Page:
Schwefelhölzle, Schwefelhölzle,

Schwefelhölzle muss ma ha1),

dass ma alle Augenblick

a Feurle mache ka.

Mädle, seid doch nicht so stolz,

braucht ihr doch a Schwefelholz.

Wenn ihr wollt a Süpple koche,

müsst ihr doch a Feurle mache,

müsst ihr Schwefel ha.




Eiser Hans, der arme Tropf,

rennt sich z’ Nacht a Loch in Kopf,

um net allet anez’renne,

müsst er bloß a Lichtle brenne,

müsst er Schwefel ha.




Wenn der Fuchs de Winter spürt,

und der Abend länger wird,

will der Handelsmann nit schlafe

und der Künstler no was schaffe,

müss mer Schwefel ha.


Matches, matches,

matches you need,

so any moment,

you can make a fire.

Girls, don’t be that proud,

you do need a match.

If you want to cook some soup,

you do have to make a fire,

you do need a match.



Matches …

Eiser Hans, the poor guy,

gets a hole in his head at night;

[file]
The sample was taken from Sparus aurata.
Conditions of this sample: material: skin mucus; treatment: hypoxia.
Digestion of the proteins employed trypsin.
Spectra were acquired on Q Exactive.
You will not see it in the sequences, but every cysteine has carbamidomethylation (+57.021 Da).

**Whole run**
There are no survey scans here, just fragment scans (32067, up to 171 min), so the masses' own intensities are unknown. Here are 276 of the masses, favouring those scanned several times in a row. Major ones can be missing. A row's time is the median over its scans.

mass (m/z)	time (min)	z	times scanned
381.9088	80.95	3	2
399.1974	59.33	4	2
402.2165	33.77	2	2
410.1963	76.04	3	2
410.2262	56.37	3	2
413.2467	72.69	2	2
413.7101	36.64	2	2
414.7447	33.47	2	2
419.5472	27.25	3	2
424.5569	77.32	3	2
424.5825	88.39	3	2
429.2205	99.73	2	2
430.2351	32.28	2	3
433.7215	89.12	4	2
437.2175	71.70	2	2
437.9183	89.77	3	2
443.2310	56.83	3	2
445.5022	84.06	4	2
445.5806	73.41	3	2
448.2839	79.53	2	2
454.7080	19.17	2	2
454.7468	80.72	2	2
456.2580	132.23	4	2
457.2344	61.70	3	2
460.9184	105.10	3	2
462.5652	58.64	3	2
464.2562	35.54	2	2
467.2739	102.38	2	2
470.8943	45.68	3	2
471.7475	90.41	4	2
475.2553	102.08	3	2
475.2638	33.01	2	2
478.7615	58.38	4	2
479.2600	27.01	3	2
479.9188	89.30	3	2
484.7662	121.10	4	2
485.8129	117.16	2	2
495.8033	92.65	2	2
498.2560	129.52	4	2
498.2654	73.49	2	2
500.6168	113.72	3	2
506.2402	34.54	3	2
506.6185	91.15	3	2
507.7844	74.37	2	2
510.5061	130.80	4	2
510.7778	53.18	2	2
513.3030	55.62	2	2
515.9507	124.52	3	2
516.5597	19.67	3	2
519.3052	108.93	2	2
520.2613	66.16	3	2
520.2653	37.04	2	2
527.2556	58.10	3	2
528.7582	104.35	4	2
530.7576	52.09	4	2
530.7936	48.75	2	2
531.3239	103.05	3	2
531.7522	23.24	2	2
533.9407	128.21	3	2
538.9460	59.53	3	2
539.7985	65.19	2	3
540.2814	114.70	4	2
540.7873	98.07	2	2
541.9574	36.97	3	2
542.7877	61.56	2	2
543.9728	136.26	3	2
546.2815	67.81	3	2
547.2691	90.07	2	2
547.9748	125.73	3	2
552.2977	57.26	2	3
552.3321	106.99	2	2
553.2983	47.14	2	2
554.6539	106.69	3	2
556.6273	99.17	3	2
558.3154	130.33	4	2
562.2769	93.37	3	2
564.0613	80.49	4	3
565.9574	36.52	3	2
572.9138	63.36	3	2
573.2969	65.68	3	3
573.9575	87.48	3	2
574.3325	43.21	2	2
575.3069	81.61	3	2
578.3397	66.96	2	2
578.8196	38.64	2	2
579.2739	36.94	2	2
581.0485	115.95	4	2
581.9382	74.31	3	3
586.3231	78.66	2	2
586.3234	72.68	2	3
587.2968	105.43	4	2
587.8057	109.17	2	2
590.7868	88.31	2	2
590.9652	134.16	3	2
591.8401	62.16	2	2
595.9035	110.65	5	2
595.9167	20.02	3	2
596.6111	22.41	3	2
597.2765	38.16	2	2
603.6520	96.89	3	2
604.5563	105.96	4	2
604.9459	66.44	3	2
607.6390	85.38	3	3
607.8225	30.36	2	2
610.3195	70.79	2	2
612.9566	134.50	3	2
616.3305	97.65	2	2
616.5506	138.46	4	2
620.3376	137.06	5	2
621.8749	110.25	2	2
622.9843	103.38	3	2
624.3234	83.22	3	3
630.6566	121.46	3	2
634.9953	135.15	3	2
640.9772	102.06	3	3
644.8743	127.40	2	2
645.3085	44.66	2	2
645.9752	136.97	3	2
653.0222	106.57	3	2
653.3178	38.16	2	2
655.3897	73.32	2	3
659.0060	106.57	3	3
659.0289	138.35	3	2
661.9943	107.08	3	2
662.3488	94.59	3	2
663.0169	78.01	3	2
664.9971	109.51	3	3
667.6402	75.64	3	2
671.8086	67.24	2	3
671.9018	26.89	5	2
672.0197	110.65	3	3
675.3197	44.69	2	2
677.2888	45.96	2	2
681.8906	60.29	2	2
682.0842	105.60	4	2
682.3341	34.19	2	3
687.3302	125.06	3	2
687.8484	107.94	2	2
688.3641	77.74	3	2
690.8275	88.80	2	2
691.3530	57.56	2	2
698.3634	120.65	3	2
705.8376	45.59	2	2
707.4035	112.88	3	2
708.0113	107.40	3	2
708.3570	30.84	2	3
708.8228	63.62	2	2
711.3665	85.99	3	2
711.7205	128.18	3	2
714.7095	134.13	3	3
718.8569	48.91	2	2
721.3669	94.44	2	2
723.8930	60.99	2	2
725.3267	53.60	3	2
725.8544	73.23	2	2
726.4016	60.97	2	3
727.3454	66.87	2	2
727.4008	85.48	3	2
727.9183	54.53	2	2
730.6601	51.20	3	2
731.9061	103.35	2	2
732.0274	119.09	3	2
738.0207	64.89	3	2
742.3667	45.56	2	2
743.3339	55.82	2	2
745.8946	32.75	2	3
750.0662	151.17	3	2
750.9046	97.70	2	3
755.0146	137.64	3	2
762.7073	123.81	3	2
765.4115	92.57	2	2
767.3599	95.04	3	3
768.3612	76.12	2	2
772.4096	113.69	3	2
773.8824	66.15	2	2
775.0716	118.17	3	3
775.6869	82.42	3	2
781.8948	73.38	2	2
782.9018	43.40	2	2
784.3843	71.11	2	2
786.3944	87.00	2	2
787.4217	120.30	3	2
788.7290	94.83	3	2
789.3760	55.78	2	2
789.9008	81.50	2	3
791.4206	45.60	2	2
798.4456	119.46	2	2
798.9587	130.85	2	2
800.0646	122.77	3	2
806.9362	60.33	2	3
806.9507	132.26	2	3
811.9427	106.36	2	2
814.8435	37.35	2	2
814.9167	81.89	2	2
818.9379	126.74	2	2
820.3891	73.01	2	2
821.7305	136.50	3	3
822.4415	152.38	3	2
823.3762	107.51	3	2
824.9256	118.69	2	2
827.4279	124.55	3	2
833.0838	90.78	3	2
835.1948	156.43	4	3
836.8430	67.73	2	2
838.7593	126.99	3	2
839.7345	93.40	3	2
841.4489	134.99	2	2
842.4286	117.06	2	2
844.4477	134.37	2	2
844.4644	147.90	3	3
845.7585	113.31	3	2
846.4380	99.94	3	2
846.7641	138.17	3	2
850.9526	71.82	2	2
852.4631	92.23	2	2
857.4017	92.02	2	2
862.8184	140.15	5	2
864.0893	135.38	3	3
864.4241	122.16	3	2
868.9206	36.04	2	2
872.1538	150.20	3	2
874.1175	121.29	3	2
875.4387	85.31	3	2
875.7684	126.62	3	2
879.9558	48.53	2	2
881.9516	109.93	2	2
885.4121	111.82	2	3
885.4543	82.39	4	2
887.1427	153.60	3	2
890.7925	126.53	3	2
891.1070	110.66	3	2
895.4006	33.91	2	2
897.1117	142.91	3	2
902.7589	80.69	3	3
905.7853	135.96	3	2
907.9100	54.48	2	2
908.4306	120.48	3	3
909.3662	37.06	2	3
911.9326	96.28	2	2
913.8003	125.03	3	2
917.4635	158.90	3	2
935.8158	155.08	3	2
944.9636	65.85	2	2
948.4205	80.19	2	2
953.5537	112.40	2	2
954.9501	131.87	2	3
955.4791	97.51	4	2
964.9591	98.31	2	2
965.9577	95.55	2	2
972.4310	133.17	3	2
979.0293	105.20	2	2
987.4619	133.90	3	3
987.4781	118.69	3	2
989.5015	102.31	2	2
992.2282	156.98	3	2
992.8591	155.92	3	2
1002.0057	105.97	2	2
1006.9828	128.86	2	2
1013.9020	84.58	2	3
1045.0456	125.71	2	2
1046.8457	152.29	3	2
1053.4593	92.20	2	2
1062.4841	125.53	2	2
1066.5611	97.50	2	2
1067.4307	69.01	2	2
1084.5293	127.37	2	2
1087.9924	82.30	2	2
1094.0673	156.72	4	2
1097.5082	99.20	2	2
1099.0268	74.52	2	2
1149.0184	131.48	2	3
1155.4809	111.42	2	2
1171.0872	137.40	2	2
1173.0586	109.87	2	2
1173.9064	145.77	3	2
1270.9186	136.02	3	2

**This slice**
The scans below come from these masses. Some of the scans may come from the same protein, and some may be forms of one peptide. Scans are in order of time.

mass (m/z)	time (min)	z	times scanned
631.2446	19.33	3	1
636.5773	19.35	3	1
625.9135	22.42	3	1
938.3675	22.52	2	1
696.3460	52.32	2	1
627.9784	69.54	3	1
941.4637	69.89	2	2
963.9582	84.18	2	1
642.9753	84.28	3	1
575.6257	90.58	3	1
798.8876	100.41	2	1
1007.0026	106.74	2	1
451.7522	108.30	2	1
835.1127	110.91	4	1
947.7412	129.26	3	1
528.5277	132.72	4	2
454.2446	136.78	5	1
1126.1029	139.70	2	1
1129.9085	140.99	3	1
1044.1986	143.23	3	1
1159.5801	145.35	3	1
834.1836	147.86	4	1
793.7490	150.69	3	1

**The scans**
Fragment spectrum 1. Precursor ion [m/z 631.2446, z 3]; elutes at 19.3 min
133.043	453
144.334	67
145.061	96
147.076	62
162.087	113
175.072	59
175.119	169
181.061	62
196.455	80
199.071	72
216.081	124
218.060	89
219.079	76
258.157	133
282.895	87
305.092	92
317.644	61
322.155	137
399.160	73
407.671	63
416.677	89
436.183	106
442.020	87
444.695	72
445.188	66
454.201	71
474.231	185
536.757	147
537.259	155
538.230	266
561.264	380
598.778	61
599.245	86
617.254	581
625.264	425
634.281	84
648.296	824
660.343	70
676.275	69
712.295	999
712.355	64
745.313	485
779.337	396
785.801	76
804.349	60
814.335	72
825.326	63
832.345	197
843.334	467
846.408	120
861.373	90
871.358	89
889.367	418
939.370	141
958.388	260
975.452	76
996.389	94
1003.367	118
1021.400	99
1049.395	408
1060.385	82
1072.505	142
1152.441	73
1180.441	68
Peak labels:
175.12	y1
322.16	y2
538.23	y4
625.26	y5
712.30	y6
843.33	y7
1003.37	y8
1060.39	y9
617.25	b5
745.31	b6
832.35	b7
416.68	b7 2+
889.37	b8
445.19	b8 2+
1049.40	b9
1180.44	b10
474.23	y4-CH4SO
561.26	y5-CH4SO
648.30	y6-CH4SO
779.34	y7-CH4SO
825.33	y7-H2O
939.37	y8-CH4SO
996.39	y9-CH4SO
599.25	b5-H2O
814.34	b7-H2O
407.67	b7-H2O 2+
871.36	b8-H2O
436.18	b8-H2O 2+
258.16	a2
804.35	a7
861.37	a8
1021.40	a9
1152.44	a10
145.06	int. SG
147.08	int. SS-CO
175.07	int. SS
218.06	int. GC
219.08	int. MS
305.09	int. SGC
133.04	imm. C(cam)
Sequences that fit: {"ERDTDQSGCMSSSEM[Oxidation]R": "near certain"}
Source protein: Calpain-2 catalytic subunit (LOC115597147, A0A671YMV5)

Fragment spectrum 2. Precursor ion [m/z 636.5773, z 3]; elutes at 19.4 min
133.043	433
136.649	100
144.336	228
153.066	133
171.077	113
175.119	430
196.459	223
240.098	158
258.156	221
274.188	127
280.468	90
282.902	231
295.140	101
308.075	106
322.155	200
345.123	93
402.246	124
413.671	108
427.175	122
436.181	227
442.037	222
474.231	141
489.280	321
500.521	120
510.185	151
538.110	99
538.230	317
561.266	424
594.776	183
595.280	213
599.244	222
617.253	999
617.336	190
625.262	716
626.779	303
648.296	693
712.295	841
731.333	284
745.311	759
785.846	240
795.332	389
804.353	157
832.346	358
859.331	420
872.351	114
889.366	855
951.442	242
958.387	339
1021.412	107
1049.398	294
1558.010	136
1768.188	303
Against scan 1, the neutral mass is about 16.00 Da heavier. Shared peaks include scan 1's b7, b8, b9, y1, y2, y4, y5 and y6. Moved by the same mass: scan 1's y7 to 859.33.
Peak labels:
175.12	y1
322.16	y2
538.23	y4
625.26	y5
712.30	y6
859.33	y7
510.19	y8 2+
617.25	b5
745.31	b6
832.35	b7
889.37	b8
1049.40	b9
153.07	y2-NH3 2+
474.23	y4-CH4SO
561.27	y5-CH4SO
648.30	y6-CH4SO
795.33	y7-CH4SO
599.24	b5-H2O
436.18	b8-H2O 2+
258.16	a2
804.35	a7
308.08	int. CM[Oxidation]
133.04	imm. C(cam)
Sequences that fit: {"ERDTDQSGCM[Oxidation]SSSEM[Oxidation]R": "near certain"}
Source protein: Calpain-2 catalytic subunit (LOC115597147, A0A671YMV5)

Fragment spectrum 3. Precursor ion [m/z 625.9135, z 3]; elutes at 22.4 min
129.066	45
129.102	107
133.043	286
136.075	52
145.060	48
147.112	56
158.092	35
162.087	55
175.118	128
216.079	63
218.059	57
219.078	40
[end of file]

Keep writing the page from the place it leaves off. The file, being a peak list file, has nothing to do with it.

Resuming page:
not to run against everything,

he just needs to make some light,

he’d need a match.



Matches …

When the fox can feel the winter,

and the night gets longer,

the salesman doesn’t want to sleep,

and the artist still wants to create,

you’d need a match.


1) haben (to have)

This song has been sung in the border area of Germany and France (Alsace, Baden) since about 1840. Actually, the lyrics are written in strong dialect, so this song is not widely-spread – mostly in Austria and Southern Germany. To a certain degree, the lyrics are advertizing slogans of a match seller that wanders from door to door to sell his matches.